Tuesday, 1 November 2016

Bracing for racing

Today is Melbourne Cup Day, a public holiday in Victoria, but not in my state. However I did watch the race, and listened to a lot of the commentary. Unlike my darling, talented horse-mad daughter, the racing photographer, I have trouble telling one horse from another, and nor do I like to get too close to a horse. They kick, given half a chance.

Some weeks ago I did go to the races, to look after my granddaughter while her mother worked, and I quite enjoyed it, but once was enough. And it did seem that if you wished to be taken at all seriously at the races, you would have to wear a ridiculous thing on your head, and stagger around precariously and dangerously in 5 to 6 inch stiletto heels.

I am not a gambler, being totally convinced that the odds against my ever winning anything, however trifling, are enormous and winning anything, even two bob, is far outside the realms of probability.
Back to the heels, momentarily. It does seem to me that wearing such high heels is both dangerous and very bad for your feet, and so it seems to me that wearing them indicates a certain female foolishness. And your feet will not thank you, as time goes by, for wearing them out far sooner than nature intended.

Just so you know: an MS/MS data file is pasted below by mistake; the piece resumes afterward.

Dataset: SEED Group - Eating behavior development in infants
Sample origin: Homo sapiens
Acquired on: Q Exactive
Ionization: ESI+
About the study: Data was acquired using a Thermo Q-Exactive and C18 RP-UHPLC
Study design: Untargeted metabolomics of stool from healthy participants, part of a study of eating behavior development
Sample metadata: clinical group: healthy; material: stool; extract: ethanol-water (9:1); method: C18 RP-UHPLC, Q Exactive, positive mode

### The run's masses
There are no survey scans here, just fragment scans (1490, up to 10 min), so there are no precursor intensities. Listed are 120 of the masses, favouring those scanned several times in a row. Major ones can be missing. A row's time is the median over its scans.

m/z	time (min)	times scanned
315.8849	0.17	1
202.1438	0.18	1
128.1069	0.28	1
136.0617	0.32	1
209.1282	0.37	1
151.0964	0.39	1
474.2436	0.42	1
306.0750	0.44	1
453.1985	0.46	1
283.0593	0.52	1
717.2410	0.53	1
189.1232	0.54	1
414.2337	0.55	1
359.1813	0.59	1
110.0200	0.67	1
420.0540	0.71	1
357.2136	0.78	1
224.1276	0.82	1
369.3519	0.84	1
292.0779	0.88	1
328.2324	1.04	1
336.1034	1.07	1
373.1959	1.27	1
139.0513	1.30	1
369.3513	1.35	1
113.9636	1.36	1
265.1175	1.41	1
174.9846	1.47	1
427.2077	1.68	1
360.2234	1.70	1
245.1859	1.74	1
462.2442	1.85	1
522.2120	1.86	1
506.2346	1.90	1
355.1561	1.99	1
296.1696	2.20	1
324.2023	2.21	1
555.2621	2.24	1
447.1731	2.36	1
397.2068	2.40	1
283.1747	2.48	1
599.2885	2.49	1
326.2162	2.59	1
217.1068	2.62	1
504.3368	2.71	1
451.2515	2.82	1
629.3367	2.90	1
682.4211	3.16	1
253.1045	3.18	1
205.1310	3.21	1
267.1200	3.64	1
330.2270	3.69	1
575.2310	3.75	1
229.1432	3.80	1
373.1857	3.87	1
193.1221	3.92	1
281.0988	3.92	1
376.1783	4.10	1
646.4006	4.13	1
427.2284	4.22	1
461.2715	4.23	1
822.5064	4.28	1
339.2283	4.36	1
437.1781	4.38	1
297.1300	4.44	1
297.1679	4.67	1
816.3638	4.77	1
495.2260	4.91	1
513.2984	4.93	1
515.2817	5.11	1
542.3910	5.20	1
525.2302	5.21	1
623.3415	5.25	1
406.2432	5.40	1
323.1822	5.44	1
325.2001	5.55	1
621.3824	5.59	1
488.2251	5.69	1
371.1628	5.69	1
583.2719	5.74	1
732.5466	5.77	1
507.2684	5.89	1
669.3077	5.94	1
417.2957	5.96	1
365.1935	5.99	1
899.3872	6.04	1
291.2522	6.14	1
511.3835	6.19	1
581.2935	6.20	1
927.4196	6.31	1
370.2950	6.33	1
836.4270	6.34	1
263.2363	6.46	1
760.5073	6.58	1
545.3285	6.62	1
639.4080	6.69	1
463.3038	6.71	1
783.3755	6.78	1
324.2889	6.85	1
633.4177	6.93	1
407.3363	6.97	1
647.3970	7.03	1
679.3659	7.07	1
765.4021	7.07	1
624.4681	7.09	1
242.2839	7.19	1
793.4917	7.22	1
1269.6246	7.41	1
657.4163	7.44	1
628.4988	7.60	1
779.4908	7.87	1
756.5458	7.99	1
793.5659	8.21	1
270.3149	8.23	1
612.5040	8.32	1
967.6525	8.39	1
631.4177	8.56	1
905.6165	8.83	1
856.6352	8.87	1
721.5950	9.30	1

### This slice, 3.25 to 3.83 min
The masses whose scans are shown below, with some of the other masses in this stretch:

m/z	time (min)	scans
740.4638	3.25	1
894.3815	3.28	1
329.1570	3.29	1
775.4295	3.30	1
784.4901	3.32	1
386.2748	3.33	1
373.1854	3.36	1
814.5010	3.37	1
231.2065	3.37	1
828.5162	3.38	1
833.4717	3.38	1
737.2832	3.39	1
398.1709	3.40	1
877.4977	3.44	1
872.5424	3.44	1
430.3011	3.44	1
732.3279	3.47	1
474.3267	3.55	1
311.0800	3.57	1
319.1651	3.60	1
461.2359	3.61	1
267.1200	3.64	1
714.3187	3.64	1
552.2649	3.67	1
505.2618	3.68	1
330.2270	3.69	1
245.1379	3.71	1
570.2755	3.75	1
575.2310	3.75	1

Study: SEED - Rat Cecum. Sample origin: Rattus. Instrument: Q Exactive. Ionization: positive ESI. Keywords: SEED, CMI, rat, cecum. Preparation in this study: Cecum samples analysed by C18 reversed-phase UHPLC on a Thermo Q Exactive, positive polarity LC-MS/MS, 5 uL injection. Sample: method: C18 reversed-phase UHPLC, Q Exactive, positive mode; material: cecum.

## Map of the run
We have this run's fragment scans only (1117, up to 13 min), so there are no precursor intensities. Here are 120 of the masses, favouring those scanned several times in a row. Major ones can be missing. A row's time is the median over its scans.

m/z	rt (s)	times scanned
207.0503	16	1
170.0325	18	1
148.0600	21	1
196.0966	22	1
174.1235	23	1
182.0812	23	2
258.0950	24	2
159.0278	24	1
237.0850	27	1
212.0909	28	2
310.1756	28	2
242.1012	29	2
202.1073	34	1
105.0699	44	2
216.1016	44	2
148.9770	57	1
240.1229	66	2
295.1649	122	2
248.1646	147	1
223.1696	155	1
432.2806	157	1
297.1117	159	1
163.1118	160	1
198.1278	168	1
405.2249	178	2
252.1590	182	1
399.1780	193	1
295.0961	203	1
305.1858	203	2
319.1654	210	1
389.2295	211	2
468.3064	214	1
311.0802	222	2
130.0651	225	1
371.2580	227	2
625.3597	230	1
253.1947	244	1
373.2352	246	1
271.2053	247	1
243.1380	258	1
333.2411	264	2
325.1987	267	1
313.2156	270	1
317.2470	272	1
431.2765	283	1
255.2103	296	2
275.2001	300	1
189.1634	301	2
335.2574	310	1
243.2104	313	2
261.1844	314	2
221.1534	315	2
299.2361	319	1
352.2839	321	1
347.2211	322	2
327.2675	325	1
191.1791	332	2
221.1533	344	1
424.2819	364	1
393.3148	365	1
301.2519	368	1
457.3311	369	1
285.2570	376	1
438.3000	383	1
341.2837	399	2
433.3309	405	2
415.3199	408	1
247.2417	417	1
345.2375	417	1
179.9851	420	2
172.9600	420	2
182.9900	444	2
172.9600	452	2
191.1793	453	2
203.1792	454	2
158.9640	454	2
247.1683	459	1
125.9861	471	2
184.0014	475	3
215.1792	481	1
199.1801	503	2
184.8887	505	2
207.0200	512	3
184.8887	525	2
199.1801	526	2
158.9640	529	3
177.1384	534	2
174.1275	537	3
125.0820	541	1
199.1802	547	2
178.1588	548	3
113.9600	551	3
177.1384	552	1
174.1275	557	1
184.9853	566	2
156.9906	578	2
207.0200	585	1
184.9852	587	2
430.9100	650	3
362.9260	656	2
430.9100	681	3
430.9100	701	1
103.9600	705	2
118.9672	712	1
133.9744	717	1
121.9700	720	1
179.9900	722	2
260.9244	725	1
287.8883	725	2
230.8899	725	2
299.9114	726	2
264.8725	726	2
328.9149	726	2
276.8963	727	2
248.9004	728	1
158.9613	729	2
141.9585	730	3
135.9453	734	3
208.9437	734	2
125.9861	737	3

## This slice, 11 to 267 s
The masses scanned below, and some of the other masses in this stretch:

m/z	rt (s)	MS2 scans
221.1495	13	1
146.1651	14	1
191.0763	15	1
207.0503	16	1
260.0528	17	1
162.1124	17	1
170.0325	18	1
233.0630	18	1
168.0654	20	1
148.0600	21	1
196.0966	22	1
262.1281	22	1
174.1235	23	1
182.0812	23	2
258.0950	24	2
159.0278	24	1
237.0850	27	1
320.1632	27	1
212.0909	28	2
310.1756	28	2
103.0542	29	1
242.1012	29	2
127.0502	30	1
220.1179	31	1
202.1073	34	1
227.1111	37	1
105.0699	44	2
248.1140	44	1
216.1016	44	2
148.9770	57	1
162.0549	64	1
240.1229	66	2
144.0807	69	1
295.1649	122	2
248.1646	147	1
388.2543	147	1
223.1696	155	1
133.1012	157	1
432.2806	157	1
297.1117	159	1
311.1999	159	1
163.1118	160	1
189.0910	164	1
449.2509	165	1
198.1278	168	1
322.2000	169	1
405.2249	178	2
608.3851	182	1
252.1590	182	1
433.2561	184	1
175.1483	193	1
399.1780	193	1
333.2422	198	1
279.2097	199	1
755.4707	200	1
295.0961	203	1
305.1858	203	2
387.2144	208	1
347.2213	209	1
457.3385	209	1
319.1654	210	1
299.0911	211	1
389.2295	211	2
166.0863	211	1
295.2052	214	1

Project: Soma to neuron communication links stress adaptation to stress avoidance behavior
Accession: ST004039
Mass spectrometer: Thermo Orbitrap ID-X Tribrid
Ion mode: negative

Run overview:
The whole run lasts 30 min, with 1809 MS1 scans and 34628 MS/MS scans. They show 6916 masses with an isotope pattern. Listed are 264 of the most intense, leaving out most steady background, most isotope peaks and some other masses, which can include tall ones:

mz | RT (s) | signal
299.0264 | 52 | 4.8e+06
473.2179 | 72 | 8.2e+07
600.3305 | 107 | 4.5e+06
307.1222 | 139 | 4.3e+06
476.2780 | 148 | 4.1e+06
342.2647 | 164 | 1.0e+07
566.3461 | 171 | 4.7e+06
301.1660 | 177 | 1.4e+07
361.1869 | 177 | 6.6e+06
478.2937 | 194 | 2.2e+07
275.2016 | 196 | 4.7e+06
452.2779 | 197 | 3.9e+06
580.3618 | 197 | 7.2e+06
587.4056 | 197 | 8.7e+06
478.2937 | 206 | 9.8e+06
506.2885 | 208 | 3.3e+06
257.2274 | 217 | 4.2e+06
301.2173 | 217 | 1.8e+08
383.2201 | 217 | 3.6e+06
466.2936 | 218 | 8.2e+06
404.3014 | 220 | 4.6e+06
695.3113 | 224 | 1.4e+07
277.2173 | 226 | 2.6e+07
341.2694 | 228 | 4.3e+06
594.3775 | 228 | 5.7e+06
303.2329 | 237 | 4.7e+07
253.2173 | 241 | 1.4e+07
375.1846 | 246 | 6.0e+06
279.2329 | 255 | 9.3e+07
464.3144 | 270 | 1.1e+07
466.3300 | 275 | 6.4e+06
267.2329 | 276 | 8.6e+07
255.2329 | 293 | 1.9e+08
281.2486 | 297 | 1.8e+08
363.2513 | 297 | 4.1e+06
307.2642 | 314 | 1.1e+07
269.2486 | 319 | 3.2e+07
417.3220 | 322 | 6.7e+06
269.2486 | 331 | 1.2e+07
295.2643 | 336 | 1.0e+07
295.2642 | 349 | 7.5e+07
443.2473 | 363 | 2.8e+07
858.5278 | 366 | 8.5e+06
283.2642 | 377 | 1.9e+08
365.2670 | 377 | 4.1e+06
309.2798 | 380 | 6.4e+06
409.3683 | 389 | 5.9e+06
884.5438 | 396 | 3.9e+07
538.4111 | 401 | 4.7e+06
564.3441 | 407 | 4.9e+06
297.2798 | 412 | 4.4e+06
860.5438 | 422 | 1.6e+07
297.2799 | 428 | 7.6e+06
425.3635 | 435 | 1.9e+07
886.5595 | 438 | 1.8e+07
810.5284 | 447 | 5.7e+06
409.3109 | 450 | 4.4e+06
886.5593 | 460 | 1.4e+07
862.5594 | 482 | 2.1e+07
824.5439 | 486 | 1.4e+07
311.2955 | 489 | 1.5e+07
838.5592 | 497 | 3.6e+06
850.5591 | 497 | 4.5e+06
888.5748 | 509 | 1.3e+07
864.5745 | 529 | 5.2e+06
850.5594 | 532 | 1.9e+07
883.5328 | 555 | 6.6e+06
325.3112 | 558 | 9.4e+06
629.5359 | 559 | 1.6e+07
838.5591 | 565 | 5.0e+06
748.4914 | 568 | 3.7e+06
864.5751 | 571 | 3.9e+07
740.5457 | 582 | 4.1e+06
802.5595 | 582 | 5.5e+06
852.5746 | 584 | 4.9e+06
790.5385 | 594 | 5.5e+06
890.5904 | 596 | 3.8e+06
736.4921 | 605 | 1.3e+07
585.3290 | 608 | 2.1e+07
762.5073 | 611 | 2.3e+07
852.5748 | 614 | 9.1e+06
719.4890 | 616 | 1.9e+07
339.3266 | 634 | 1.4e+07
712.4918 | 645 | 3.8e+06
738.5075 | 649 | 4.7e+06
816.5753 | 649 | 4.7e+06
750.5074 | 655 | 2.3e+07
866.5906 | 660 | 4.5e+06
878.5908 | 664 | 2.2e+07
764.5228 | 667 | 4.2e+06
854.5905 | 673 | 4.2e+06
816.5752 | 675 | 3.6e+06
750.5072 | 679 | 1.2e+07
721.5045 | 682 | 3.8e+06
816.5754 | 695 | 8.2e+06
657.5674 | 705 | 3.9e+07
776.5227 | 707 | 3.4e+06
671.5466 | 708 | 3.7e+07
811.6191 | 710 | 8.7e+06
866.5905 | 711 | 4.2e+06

In the olden days I did wear high heeled shoes, and thought I was very glamorous. However, reality struck, and these days I go about in very sensible shoes indeed. Lace-ups with orthotics. And it did seem to me that if wearing high heels made you look so gorgeous, glamorous and irresistible, more men would wear them, (although I do remember that the men in one of other of the Georgette Heyer romantic novels did mince around in them).

Ah me, the days of reading escapist romantic fiction. I do still re-read Georgette Heyer, mostly because her writing is both excellent and totally captivating. Her books make good reading for  the ten to 15 minutes before you turn off the light and try to sleep. I am also re-reading Jane Austen, and a biography of George Eliot, and reading about how crabb'd and confined were the lives of women, makes me rather depressed.

Perhaps Melbourne Cup Day makes the mind move in mysteriously frothy and romantic ways.

At the weekend the choir gave two performances of Beethoven's 9th Symphony, which is quite wonderful, but an extremely strenuous piece to sing. Doubtless this is why I console myself with romantic fiction.